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Heart failure readmissions reduced with new optimization approach

Date:
June 10, 2015
Source:
American College of Cardiology
Summary:
People hospitalized for heart failure had a significantly lower chance of being readmitted within 30 days of discharge when treated with a cardiac resynchronization therapy device, or CRT, equipped with an algorithm to automatically deliver and adjust therapy when compared to those receiving the standard CRT optimized with echocardiography, according to a study.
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People hospitalized for heart failure had a significantly lower chance of being readmitted within 30 days of discharge when treated with a cardiac resynchronization therapy device, or CRT, equipped with an algorithm to automatically deliver and adjust therapy when compared to those receiving the standard CRT optimized with echocardiography, according to a study in JACC: Heart Failure.

A CRT device is a defibrillator that sends electrical impulses to the heart to help the chambers beat in synchronization and improves the heart's pumping function. It is an established treatment for patients with heart failure, and while it has been proven to provide many benefits, including an improved quality of life and reduced risk of death, not all patients respond to CRT.

In this study, researchers analyzed data from the Adaptive CRT trial to determine rates of hospital readmissions for heart failure patients with a CRT device. For heart failure hospitalizations the 30-day readmission rate was 19.1 percent in patients with the AdaptivCRT algorithm and 35.7 percent in patients with echo. For all-cause hospitalization, the 30-day readmission rate was 14.8 percent with the algorithm compared to 24.8 percent with echo. The risk reduction for readmission was also signficantly reduced beyond 30 days.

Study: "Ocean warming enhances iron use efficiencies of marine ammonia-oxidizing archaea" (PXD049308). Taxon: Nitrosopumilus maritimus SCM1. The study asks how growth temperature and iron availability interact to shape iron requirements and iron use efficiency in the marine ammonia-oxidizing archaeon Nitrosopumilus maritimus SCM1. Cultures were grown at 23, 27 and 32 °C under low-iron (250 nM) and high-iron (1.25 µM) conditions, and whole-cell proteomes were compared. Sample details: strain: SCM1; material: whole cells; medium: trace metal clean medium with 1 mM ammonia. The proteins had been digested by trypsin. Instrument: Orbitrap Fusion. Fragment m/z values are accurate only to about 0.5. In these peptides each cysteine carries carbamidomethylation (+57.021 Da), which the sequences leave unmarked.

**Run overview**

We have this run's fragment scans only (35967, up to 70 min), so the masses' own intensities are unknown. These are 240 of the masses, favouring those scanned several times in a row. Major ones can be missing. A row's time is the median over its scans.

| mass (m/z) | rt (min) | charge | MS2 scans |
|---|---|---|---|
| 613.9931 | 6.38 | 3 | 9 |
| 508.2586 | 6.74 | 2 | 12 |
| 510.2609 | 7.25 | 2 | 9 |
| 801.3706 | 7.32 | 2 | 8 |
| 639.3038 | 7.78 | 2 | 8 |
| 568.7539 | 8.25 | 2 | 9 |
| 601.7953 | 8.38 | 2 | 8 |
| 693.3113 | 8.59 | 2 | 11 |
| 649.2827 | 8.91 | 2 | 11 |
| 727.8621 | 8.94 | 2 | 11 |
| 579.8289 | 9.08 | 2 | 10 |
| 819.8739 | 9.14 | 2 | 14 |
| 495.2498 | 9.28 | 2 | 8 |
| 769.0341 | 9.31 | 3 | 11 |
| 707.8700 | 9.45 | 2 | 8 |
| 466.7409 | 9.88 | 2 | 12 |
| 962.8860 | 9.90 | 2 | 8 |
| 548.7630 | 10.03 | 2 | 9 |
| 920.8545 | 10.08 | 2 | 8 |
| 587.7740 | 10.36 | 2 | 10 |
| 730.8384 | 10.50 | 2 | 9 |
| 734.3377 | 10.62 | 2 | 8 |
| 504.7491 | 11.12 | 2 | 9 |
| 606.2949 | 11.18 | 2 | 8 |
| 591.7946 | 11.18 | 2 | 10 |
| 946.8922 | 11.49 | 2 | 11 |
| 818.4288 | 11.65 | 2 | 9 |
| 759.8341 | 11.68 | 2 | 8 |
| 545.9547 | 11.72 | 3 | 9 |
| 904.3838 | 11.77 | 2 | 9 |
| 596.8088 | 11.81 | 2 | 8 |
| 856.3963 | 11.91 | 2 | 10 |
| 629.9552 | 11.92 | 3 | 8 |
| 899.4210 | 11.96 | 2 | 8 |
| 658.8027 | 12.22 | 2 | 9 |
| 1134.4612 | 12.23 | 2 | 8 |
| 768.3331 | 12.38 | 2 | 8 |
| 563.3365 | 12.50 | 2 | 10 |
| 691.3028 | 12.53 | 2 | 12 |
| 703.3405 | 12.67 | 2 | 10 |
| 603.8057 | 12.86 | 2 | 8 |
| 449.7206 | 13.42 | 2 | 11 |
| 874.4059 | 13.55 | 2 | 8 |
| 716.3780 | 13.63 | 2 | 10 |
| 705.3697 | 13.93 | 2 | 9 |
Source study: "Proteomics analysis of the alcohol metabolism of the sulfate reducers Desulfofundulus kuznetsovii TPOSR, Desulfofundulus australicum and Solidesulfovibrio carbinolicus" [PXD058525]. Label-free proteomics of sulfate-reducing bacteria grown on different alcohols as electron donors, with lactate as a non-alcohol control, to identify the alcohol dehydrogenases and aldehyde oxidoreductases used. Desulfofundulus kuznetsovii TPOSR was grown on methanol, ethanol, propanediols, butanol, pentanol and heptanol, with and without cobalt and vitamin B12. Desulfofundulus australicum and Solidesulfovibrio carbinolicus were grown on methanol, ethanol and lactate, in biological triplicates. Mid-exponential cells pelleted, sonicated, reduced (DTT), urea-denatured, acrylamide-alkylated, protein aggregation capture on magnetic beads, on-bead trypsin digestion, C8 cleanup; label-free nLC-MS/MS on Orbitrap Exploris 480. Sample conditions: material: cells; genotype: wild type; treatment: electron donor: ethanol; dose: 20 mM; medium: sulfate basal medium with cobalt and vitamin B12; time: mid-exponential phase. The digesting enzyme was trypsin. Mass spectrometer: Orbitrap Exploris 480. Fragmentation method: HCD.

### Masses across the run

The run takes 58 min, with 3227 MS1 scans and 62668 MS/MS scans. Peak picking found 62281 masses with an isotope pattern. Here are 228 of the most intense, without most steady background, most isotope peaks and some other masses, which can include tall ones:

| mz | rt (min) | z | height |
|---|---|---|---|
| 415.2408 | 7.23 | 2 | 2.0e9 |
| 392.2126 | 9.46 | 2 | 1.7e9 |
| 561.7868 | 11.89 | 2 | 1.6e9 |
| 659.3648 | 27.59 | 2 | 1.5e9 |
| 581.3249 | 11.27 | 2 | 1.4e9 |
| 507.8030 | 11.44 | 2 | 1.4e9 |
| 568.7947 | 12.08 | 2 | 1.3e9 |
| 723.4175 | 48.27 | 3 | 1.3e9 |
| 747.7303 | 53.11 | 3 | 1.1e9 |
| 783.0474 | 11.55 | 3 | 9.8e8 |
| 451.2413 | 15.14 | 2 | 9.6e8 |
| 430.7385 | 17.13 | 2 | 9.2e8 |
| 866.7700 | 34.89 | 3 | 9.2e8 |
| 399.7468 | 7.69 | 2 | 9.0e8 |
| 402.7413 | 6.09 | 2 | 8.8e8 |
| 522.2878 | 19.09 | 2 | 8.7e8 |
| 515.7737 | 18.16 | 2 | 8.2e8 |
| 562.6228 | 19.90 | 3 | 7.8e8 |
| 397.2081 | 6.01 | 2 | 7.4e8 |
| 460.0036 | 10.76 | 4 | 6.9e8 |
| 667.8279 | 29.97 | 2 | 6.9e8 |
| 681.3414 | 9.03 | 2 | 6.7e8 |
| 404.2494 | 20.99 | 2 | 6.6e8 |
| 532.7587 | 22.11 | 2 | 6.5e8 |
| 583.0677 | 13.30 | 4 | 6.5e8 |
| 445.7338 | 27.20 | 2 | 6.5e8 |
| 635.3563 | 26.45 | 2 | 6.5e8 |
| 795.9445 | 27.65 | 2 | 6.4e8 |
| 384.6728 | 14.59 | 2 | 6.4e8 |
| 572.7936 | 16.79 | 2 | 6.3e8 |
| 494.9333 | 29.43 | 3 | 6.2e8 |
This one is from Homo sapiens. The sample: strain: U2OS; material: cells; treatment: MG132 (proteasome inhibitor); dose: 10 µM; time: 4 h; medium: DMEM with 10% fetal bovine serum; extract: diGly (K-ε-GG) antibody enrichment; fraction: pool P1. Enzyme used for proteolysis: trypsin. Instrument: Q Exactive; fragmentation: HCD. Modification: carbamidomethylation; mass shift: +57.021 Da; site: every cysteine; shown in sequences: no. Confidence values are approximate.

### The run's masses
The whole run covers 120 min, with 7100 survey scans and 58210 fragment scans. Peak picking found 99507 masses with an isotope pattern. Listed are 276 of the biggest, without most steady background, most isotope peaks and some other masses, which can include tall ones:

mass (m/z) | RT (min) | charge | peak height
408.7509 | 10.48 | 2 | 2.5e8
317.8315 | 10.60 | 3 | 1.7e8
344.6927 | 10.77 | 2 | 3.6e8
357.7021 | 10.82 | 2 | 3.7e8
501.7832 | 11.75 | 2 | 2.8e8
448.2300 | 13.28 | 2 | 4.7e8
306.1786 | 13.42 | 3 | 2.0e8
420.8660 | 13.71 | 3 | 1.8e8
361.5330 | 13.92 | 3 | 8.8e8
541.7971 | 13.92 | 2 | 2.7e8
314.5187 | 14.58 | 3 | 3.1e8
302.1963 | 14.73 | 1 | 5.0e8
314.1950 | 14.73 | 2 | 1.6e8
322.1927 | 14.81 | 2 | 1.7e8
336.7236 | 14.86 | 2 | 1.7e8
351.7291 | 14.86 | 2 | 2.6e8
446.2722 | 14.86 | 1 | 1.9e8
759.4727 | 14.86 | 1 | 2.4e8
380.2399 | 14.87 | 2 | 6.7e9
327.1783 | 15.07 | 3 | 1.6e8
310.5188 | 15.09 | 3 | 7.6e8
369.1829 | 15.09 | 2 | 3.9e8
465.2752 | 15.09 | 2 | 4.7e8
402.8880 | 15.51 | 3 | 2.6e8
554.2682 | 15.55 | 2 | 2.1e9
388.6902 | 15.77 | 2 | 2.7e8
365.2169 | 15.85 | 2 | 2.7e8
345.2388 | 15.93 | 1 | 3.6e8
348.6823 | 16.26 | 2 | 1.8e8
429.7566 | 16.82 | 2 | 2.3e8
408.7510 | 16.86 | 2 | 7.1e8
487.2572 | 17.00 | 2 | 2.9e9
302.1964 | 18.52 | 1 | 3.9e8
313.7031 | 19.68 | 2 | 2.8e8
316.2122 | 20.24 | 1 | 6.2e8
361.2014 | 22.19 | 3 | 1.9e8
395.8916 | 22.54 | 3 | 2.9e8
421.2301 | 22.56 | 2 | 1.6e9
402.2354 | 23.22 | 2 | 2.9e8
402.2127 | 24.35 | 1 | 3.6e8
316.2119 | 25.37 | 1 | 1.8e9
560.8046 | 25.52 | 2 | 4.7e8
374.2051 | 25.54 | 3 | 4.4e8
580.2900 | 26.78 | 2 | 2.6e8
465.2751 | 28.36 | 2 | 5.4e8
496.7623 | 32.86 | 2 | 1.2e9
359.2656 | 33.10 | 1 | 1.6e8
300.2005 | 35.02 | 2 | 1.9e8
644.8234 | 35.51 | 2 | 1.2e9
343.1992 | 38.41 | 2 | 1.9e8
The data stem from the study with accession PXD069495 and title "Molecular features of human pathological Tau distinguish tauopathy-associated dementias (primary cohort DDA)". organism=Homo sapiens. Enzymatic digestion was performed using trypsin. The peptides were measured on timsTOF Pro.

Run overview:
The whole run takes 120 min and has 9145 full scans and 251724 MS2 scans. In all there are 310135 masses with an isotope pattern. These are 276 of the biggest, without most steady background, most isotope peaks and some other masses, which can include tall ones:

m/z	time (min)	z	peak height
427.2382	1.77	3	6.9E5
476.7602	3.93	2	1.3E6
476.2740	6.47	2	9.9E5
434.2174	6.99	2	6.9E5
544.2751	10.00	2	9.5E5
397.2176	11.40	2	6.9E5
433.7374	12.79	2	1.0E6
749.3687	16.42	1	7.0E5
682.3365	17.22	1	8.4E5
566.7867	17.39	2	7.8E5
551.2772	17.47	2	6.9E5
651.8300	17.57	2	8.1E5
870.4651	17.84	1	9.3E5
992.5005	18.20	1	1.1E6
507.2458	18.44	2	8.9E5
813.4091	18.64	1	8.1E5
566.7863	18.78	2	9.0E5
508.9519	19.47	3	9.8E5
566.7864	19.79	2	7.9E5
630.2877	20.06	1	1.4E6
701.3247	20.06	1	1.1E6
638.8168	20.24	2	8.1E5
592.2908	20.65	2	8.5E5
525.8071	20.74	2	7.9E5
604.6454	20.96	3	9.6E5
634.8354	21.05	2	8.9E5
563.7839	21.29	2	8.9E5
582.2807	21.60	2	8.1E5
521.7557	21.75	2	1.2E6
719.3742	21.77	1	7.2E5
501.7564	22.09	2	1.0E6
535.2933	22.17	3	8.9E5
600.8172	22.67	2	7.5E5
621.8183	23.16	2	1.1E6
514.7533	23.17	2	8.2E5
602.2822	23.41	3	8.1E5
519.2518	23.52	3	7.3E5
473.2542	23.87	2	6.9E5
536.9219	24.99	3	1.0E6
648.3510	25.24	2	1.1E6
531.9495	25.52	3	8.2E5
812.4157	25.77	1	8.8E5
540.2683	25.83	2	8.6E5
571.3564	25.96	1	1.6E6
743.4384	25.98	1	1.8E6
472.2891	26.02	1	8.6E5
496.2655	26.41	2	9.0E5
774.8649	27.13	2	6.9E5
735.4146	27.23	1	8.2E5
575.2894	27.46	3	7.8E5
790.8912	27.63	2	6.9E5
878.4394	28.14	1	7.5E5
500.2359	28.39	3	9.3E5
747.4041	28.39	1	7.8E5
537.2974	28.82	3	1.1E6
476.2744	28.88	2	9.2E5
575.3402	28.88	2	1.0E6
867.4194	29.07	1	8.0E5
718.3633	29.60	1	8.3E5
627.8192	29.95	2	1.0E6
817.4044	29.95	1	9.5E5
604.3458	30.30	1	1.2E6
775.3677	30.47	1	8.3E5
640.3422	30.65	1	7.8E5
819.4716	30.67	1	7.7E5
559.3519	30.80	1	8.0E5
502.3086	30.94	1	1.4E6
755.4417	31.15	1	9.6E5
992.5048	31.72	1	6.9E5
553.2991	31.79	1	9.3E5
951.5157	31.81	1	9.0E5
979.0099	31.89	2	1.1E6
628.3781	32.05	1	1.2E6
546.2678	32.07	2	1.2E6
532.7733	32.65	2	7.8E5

Heart failure was one of the first hospitalization types to be identified under the Hospital Readmissions Reduction Program, which reduces Medicare inpatient payments when a patient is readmitted to the hospital within 30 days of discharge for certain conditions. According to the study, the CRT algorithm showed a significant reduction in 30-day readmission rates, making it a potential safe and effective strategy to reduce readmissions and overall health care costs.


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Materials provided by American College of Cardiology. Note: Content may be edited for style and length.


Journal Reference:

  1. David O. Martin, MD, MPH et al. Impact of a Novel Adaptive Optimization Algorithm on 30-Day Readmissions. JACC: Heart Failure, June 2015 DOI: 10.1016/j.jchf.2015.03.001

Cite This Page:

American College of Cardiology. "Heart failure readmissions reduced with new optimization approach." ScienceDaily. ScienceDaily, 10 June 2015. <www.sciencedaily.com/releases/2015/06/150610152210.htm>.
American College of Cardiology. (2015, June 10). Heart failure readmissions reduced with new optimization approach. ScienceDaily. Retrieved May 23, 2017 from www.sciencedaily.com/releases/2015/06/150610152210.htm
American College of Cardiology. "Heart failure readmissions reduced with new optimization approach." ScienceDaily. www.sciencedaily.com/releases/2015/06/150610152210.htm (accessed May 23, 2017).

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